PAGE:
"Where your treasure is, there will your heart be also." (Matthew 6:21)
We invested much sweat and money (for medicine, food, local labor) to keep the milk flowing from DMC's udders for the good of our children and our team over many years. Basic investment and return -- turning our money into fresh milk. But investing in a living creature has a consequences and I (Scott) have found that leaving behind my dairy cow was arguably the most difficult aspect of uprooting from our home in Bundibuygo. So, this week I traveled down memory lane revisiting the years with our friend and sustainer.
This story begins in the post-ADF war days of 1999-2000 when our mechanic (and farming consultant) in Fort Portal had some personal problems and needed to raise some cash. We had talked with him about bringing one of his dairy cows to Bundibugyo and this was an opportunity for him to make us good on our promise. So, Pat and I purchased one of his young cows for about $250. Pat chose the name based on the color of our cow which resembled Uganda's favorite milk chocolate bar. We gave him the money, but let him keep the cow since our pasture wasn't ready and the security of Bundibugyo didn't seem conducive to keeping domestic animals.
Several years passed. Our mechanic had improved his financial situation, but eventually cycled into deeper and more complex personal problems. At one point, this friend had lost everything (wife included) except his two children and DMC. It's the only thing he had to feed his two young children. At that point, I said "Keep the cow. It's my gift to help you sustain your family." Eventually, he turned his life around. His wife returned, he repented of the behaviors which led him into crisis and loss. But eventually he needed help to rebuild his business and re-buy a set of tools so he could begin to work as an auto mechanic again. So, he approached me (I had bought out Pat's shares because of her personal need for cash!) and asked me if I would be willing to buy DMC-- again!! I agreed - but decided that I wanted immediate delivery. I wanted my twice-bought redemption cow. So, we prepared: fenced the pasture, built a milking shelter, constructed a feeding trough and water trough, bought milking buckets and storage containers. No small additional investment. We took delivery of DMC in December 2005. She was giving milk at the time - for which we were so thankful. There's nothing like a bucket of warm frothy fresh milk which you've squeezed out yourself.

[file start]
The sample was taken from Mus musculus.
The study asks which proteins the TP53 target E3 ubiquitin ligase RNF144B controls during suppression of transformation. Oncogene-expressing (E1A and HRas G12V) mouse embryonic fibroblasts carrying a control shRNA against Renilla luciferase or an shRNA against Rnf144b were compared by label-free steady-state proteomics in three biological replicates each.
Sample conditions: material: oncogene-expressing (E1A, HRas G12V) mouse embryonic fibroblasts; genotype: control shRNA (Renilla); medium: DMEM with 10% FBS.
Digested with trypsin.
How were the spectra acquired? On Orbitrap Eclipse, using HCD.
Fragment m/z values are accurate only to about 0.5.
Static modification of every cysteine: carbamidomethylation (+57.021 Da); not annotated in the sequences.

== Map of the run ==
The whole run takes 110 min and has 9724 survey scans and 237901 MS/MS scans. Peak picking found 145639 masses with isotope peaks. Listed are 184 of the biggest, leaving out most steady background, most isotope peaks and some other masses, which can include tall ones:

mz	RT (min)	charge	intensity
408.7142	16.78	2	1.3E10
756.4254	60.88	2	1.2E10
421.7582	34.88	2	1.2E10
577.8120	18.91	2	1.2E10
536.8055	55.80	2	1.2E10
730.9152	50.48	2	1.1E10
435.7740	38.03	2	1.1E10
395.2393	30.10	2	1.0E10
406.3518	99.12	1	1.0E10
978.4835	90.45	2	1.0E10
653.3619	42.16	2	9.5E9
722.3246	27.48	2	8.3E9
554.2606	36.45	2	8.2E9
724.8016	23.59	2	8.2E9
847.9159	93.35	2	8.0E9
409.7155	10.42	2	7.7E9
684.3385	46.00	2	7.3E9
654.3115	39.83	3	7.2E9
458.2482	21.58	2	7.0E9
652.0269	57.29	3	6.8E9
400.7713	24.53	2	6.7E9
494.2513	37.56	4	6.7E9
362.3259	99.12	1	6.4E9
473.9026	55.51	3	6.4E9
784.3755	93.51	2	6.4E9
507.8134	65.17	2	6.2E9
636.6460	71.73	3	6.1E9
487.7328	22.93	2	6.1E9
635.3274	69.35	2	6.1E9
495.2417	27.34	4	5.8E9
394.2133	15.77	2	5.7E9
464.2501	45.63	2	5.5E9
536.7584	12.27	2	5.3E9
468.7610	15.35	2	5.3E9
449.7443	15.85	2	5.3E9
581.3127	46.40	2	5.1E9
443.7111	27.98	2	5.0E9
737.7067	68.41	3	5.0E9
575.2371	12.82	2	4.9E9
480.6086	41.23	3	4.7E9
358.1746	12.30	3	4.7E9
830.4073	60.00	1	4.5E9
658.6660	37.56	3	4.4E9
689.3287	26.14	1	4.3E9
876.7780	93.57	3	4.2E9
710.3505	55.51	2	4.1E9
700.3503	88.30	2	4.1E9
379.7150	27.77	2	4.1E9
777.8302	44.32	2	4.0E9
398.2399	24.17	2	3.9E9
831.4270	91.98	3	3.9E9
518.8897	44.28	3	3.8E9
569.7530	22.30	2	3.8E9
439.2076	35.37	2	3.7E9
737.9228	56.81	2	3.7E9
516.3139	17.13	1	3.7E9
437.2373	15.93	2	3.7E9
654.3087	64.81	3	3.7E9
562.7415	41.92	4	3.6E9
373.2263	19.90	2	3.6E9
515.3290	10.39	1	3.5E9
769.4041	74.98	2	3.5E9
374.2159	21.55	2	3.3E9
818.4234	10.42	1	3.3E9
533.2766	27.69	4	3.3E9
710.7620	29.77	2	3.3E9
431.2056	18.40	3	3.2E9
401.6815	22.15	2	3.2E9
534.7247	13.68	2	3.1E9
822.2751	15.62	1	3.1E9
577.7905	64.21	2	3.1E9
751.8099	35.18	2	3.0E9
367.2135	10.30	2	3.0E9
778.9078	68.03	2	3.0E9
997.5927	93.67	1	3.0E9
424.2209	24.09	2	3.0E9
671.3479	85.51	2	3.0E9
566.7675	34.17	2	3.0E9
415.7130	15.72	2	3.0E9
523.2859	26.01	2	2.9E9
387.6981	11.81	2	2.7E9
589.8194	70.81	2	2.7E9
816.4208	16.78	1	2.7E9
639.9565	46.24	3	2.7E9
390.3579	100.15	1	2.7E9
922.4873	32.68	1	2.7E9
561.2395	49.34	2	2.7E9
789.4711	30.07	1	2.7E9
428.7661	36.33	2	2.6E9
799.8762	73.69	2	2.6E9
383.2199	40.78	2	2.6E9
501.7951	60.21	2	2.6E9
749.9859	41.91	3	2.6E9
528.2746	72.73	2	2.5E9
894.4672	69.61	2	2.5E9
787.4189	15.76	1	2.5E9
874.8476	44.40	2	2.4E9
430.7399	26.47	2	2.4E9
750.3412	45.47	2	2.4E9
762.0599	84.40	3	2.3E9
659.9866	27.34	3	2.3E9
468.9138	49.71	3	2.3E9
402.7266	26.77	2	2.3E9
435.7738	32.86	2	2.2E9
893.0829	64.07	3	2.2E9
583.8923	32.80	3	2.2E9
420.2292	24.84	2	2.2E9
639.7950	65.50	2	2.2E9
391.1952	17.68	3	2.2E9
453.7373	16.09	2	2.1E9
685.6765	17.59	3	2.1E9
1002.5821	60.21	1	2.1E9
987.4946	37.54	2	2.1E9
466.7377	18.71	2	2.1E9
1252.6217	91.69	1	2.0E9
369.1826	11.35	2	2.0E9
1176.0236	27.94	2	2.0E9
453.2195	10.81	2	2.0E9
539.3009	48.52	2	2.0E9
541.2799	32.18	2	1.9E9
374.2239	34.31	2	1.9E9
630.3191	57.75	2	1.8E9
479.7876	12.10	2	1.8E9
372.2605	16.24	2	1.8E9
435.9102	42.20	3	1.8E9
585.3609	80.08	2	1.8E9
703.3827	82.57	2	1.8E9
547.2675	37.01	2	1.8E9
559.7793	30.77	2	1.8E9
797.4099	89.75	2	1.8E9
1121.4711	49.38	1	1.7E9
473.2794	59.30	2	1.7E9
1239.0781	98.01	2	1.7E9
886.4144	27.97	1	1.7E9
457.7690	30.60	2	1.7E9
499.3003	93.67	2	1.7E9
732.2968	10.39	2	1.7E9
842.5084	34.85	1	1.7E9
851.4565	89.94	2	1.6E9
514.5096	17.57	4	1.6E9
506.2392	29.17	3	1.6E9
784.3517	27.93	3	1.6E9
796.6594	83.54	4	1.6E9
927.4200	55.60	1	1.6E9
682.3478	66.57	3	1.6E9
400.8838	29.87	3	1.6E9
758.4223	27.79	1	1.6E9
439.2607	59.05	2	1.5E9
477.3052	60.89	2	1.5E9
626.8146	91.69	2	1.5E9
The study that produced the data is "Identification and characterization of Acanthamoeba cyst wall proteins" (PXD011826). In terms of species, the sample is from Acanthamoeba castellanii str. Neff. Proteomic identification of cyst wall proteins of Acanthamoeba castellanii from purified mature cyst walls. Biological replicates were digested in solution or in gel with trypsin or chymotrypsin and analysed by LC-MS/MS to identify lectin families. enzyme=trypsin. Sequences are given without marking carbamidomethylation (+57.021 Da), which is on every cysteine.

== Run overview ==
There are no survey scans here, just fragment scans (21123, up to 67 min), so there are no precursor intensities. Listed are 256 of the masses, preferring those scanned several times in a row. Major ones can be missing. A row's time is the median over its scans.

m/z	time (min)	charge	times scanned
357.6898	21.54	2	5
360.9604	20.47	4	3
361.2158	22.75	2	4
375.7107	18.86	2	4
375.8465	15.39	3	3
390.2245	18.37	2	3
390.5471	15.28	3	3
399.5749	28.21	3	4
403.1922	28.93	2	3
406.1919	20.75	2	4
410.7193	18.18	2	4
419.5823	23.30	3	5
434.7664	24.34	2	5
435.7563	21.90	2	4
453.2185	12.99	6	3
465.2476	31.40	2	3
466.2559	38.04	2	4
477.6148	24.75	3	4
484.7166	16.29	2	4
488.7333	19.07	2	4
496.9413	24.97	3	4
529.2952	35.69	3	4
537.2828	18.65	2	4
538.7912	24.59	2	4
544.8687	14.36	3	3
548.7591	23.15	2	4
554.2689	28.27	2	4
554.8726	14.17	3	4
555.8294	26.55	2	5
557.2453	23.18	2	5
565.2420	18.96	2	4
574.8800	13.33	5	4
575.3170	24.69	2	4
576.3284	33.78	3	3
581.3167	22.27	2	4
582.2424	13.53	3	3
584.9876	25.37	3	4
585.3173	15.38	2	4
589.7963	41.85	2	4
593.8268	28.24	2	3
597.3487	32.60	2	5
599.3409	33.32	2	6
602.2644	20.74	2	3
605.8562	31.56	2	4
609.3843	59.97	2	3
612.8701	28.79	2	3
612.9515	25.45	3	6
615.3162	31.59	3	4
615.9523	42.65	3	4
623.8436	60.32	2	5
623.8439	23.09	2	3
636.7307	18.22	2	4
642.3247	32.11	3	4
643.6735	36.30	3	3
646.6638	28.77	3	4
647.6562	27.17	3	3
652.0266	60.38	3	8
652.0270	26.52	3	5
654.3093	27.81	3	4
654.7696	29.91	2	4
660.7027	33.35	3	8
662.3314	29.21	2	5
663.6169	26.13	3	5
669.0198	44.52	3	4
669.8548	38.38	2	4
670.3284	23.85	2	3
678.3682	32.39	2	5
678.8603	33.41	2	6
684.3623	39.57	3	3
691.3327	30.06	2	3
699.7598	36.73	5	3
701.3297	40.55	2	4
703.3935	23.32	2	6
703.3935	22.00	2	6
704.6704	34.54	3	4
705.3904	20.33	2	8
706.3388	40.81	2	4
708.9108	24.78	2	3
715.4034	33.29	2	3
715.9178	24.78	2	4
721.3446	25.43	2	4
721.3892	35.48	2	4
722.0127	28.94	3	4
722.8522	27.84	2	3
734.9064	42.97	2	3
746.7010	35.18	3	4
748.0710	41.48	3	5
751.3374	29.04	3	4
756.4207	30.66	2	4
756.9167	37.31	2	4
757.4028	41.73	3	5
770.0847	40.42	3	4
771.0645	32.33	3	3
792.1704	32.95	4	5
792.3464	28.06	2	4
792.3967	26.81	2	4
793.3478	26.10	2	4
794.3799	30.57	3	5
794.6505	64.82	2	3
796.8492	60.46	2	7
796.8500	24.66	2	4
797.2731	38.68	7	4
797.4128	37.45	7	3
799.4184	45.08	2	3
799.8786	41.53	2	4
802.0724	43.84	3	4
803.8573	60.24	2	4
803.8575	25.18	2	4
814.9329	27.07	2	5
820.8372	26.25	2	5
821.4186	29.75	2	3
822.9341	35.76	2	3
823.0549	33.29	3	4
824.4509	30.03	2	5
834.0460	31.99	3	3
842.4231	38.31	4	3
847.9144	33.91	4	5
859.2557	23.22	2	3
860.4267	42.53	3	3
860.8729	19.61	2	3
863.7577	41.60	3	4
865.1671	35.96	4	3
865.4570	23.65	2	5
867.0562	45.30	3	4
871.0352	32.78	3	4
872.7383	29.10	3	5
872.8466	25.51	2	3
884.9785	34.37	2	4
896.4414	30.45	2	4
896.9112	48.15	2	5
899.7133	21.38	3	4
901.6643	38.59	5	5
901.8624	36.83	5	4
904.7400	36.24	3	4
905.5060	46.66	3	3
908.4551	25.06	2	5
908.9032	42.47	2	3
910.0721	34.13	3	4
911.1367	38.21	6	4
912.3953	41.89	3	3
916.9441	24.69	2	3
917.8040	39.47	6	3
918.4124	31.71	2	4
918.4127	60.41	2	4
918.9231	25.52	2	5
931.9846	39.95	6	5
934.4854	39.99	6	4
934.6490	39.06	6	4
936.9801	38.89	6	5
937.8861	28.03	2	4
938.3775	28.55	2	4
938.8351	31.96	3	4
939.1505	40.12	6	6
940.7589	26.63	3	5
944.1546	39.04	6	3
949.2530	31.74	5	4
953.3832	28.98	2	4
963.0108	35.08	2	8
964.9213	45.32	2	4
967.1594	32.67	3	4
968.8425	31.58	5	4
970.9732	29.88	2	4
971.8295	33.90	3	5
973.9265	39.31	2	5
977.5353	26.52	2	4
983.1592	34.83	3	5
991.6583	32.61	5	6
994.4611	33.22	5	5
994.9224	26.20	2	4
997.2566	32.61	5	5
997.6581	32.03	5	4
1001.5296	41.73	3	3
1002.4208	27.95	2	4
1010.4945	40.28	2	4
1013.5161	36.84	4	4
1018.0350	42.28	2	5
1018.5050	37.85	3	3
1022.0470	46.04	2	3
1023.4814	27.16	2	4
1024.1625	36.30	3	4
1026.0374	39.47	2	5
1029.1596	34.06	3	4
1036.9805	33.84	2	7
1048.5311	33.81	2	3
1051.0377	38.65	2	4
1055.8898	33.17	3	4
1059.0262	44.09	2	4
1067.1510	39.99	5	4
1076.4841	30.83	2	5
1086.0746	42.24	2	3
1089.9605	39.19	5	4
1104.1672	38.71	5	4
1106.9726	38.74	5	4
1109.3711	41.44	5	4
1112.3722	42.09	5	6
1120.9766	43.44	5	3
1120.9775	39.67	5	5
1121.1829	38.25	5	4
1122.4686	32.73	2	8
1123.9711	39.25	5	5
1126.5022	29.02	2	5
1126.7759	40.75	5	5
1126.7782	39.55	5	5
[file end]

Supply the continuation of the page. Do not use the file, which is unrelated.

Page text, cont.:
Things all seemed to be going well for several months, but the milk abruptly changed quality about eight to nine months after we got her. At one point it almost solidified in the bucket. About this time, Matt Alison and I undertook a bike ride over the Rwenzori mountains to Fort Portal, a blistering 100 kilometer ride. Halfway across the mountains, I called home on my cell phone. Julia answered, "Dad you won't believe it!" I'm thinking, what about me? Don't you want to ask Dear Old Dad how the brutal bike ride is going? Instead I patiently asked, "Julia, what is it? What happened?" She exclaims, "DMC PRODUCED!!" (translation: gave birth). "What!!!!" Long story short: Our mechanic had attempted artificial insemination the month before he brought DMC to Bundibugyo - but never told us! Despite her ever-widening girth, buckets full of custard-like colostrum in our milk bucket - we still never put it together -- until a calf popped out. Whoops.
We named that calf "Ghiardelli" - in honor of his dark chocolate color. We had no use for him (pasture seemed too small and I couldn't really imagine raising him for the purpose of steak) so we took him to our friend's farm in Fort Portal (after a few months of bottle feeding).
In order to keep milk flowing, a dairy cow must keep getting pregnant. Ideally, 6-9 months after her last calving, she's bred again. With no electricity and no cows in Bundibugyo, artificial insemination was not possible so we were forced to bring a sire. Our farming consultant in Fort Portal gladly sold us a stud who we named Sir-Loin. We hoped that his loins would procreatively keep us supplied with fresh milk - but without the same emotional attachment we had for DMC. We intended to let him do his work -- and then eat him. He was a good steer. Mean as all get-out. He got out of the fence a few times and ran down to Nyahuka creating sheer pandemonium. No one had ever seen such a strong and fierce animal. Unfortunately, he developed a joint infection which killed him before we could ever eat him. His daughter (and DMC's second offspring for us), we named "Truffle", for her swirling mixture of whites and browns.
DMC's next husband, came from a local herd. I was done with ridiculous cost and headache of bringing animals from Fort Portal. In my mind, we just needed a pregnancy - not a Kentucky Derby stud. On one of my local bike rides I spotted a healthy looking guy with Texas longhorns and a wizened shepherd. I sent my negotiator. For $15, we rented the guy for a month. We called him Shadow since he never left DMC's side. Insatiable he was. And effective. Nine months later DMC gave birth to "Oreo" (named for her black and whites sandwiched together).
Shadow did come back for a repeat performance this time with both DMC and Truffle. Polygamy is common in Uganda - and it was darn convenient for us. Mother and daughter delivered after we left Bundibugyo. Truffle continues the legacy of her mother providing milk and for the entire Bundibugyo Team.
DMC. Some called her "Dr. Myhre's Cow". In Uganda, DMC is also an abbreviation for "Dangerous Mechanical Condition" ("You see that DMC truck in Nyahuka this week…man, that muffler needed replacement!").